For me, it’s the hero’s journey. All those emotions that keep on coming back in our life are like dragons. We spend our lives fighting, escaping and trying to control our dragons. That doesn’t work. The dragons will keep on coming back. If we want to play the dragons, if we want to slay our old dragons, what we have to do is to let ourselves be swallowed by them. Completely feel this emotion.
When we’re swallowed by them and feel the sensation, we basically grow at the core of our emotions. From there, we can slay the dragons once and for all. It does take an amount of courage to get the sensations and the emotions until they naturally process. That’s why often a coach, a therapist, and helper is necessary because you or the practitioner can create a safe environment. It can give guidance for the person to go inside the emotion until the end of the prediction.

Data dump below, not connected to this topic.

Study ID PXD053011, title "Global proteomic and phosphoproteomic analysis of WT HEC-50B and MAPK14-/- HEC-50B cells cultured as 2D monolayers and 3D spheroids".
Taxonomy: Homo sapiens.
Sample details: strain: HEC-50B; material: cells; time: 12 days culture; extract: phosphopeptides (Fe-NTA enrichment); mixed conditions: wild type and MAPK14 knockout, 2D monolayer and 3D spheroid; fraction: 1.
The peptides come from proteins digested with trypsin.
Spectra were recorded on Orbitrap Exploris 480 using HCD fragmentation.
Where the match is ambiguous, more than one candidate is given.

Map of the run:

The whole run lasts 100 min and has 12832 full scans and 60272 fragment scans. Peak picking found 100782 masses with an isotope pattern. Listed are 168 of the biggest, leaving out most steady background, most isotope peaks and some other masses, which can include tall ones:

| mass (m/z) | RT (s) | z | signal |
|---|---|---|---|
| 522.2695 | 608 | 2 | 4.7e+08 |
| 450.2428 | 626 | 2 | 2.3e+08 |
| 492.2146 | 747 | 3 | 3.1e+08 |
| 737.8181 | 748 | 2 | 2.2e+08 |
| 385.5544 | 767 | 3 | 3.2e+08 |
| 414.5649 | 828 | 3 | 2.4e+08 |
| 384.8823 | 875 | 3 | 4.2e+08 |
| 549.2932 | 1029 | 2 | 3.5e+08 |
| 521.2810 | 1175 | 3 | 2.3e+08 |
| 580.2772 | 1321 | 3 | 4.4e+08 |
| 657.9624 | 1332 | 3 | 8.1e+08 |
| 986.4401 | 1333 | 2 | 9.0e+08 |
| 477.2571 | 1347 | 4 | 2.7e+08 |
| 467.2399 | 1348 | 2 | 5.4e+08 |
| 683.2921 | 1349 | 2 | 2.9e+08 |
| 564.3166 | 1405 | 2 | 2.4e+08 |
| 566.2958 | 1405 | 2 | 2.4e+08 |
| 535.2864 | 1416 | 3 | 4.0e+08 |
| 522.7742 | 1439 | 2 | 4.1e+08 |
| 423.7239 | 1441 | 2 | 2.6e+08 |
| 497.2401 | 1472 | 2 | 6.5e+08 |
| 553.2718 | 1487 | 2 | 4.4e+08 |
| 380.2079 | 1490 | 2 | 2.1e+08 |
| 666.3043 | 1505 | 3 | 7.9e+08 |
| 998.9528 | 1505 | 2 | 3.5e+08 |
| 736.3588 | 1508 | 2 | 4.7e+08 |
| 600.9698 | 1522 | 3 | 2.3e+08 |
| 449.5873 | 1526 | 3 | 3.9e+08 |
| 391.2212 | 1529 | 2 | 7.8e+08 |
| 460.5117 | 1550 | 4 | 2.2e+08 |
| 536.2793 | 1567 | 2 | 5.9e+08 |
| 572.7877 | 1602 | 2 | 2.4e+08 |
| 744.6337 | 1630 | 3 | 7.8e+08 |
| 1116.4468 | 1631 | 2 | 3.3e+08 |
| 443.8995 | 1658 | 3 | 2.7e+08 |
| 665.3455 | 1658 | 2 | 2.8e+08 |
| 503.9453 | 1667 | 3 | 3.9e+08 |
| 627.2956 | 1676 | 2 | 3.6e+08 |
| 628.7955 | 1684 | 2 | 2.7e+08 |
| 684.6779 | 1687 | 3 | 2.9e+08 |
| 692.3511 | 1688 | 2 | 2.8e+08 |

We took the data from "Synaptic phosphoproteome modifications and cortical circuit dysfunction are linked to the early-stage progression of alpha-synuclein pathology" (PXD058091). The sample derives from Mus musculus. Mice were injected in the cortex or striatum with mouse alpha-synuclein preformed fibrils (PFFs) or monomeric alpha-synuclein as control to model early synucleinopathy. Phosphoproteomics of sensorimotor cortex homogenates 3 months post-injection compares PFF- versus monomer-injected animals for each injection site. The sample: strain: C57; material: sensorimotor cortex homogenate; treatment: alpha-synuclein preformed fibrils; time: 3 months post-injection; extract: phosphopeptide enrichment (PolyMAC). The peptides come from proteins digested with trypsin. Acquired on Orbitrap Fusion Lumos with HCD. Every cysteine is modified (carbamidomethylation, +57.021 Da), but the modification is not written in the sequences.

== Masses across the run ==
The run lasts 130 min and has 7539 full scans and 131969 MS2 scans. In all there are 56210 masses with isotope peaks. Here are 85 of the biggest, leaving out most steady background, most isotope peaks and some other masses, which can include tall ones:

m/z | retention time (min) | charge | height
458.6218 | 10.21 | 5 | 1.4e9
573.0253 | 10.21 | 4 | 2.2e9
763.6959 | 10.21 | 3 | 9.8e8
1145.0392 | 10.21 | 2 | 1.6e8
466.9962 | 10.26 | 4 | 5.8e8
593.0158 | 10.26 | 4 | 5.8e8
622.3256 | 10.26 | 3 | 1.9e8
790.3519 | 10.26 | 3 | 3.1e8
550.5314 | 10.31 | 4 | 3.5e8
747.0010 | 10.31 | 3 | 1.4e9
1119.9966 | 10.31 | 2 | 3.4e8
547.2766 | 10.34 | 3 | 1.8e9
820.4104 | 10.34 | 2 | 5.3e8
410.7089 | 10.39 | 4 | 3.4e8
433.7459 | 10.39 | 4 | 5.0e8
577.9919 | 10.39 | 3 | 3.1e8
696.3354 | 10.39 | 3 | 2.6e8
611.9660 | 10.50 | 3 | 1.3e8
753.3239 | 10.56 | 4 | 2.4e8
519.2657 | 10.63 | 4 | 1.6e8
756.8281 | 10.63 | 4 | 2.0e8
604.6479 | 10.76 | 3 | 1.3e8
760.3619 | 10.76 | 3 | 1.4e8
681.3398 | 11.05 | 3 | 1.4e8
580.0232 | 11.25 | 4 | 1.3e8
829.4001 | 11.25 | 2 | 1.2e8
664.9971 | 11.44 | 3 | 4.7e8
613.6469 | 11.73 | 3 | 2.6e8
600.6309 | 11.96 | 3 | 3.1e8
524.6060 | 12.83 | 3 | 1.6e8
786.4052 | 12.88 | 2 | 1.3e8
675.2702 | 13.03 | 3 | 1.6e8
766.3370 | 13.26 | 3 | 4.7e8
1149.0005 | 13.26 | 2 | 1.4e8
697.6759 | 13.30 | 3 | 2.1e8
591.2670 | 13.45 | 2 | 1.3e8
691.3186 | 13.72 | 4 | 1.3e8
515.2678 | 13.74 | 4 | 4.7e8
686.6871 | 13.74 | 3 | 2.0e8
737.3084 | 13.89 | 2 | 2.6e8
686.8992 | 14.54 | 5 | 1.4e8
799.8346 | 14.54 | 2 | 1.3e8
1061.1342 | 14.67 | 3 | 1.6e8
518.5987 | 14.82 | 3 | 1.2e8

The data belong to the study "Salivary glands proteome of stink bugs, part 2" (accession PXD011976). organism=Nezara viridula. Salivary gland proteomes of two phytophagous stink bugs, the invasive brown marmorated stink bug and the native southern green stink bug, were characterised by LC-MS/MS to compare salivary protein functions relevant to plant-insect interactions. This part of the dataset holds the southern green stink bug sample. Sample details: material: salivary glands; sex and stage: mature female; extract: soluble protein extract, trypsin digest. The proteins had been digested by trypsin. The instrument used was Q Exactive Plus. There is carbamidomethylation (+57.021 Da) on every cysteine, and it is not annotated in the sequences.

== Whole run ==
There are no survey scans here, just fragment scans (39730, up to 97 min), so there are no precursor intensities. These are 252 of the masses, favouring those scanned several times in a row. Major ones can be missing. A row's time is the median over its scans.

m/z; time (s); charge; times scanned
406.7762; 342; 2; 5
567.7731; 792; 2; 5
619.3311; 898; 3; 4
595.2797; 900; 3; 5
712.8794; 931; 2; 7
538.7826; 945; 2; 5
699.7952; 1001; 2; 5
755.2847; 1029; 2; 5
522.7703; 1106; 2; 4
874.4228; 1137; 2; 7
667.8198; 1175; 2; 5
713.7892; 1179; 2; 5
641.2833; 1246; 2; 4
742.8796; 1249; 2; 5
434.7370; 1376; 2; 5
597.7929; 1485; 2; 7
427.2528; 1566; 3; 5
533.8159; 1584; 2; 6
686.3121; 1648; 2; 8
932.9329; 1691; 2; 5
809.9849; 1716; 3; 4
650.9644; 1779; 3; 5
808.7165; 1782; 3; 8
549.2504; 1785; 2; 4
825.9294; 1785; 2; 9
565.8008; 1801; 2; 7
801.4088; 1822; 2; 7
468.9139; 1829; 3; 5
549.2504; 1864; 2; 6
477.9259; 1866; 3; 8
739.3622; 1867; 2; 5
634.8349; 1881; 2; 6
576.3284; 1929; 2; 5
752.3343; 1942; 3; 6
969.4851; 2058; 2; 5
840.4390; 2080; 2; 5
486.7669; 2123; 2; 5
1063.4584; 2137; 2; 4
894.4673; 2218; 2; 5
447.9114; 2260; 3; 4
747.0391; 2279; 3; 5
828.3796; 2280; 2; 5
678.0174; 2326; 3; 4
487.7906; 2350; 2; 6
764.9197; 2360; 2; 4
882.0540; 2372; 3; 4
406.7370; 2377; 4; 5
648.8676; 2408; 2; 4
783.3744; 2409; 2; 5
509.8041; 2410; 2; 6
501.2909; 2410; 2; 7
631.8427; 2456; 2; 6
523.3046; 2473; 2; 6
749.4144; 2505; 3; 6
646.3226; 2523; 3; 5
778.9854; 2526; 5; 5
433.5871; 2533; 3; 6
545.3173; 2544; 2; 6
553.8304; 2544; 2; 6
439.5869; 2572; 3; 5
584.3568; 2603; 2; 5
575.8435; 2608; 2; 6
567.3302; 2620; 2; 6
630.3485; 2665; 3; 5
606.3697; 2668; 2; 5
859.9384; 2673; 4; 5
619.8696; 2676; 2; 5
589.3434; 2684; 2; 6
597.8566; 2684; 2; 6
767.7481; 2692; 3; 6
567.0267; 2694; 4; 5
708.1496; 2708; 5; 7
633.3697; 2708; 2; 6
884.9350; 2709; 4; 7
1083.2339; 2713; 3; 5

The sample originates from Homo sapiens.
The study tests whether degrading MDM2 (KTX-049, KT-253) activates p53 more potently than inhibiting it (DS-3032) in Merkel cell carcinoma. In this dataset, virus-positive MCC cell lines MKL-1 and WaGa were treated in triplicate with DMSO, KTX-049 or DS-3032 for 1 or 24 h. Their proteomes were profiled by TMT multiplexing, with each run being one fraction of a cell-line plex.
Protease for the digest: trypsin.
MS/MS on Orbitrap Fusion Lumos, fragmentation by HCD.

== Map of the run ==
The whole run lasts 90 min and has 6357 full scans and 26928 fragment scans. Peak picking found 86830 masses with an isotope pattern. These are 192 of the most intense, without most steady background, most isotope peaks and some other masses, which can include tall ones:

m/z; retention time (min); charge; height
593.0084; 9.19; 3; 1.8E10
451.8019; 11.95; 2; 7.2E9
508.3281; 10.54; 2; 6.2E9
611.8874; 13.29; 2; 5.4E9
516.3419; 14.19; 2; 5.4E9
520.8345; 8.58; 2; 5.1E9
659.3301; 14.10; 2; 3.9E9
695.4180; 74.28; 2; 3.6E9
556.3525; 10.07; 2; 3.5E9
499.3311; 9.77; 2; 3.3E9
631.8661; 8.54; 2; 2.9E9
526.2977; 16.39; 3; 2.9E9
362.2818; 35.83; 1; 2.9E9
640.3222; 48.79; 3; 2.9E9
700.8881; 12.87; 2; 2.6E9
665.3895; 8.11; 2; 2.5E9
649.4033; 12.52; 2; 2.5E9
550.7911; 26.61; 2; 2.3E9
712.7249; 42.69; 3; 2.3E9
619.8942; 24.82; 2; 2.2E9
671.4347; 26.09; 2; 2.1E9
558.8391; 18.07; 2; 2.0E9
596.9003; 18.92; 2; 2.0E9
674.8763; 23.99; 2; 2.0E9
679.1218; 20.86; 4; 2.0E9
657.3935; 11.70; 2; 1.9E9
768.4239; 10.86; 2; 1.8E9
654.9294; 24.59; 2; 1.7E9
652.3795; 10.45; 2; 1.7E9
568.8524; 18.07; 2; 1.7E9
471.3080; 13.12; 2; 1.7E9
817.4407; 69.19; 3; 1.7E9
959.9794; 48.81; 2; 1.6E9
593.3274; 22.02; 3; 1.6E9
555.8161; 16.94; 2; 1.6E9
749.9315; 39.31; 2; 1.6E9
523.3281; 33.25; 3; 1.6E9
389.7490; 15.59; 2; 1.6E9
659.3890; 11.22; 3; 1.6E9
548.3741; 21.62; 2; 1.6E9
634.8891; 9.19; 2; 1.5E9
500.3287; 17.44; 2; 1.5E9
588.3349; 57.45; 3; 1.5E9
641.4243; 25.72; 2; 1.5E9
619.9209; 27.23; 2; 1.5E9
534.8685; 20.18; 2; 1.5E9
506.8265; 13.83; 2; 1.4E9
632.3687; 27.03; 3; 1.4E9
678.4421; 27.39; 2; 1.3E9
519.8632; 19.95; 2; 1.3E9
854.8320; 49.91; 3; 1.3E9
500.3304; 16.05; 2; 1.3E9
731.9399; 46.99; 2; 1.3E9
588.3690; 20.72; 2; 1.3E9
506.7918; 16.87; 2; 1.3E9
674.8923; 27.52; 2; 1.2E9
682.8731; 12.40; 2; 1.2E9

In the end, it’s never what we had feared. This is the thing that so many of these techniques help us see that we can’t see unless we stay there and watch it, see it, and trust it. As long as we’re running from the monster, we are convinced it’s too big to defeat.
That’s correct. Often, it feels too big for us.
Especially to that part of us that decided it was too much to begin with.
We then realize we never work on a traumatic event. If a trauma happens and the person knows what the trauma was, we’re never going to work through it because there is no point in going into a traumatic event. The traumatic event happened. There’s nothing we can do about it. What emotional resolution does is to resolve the wound and the impact the trauma created in our life.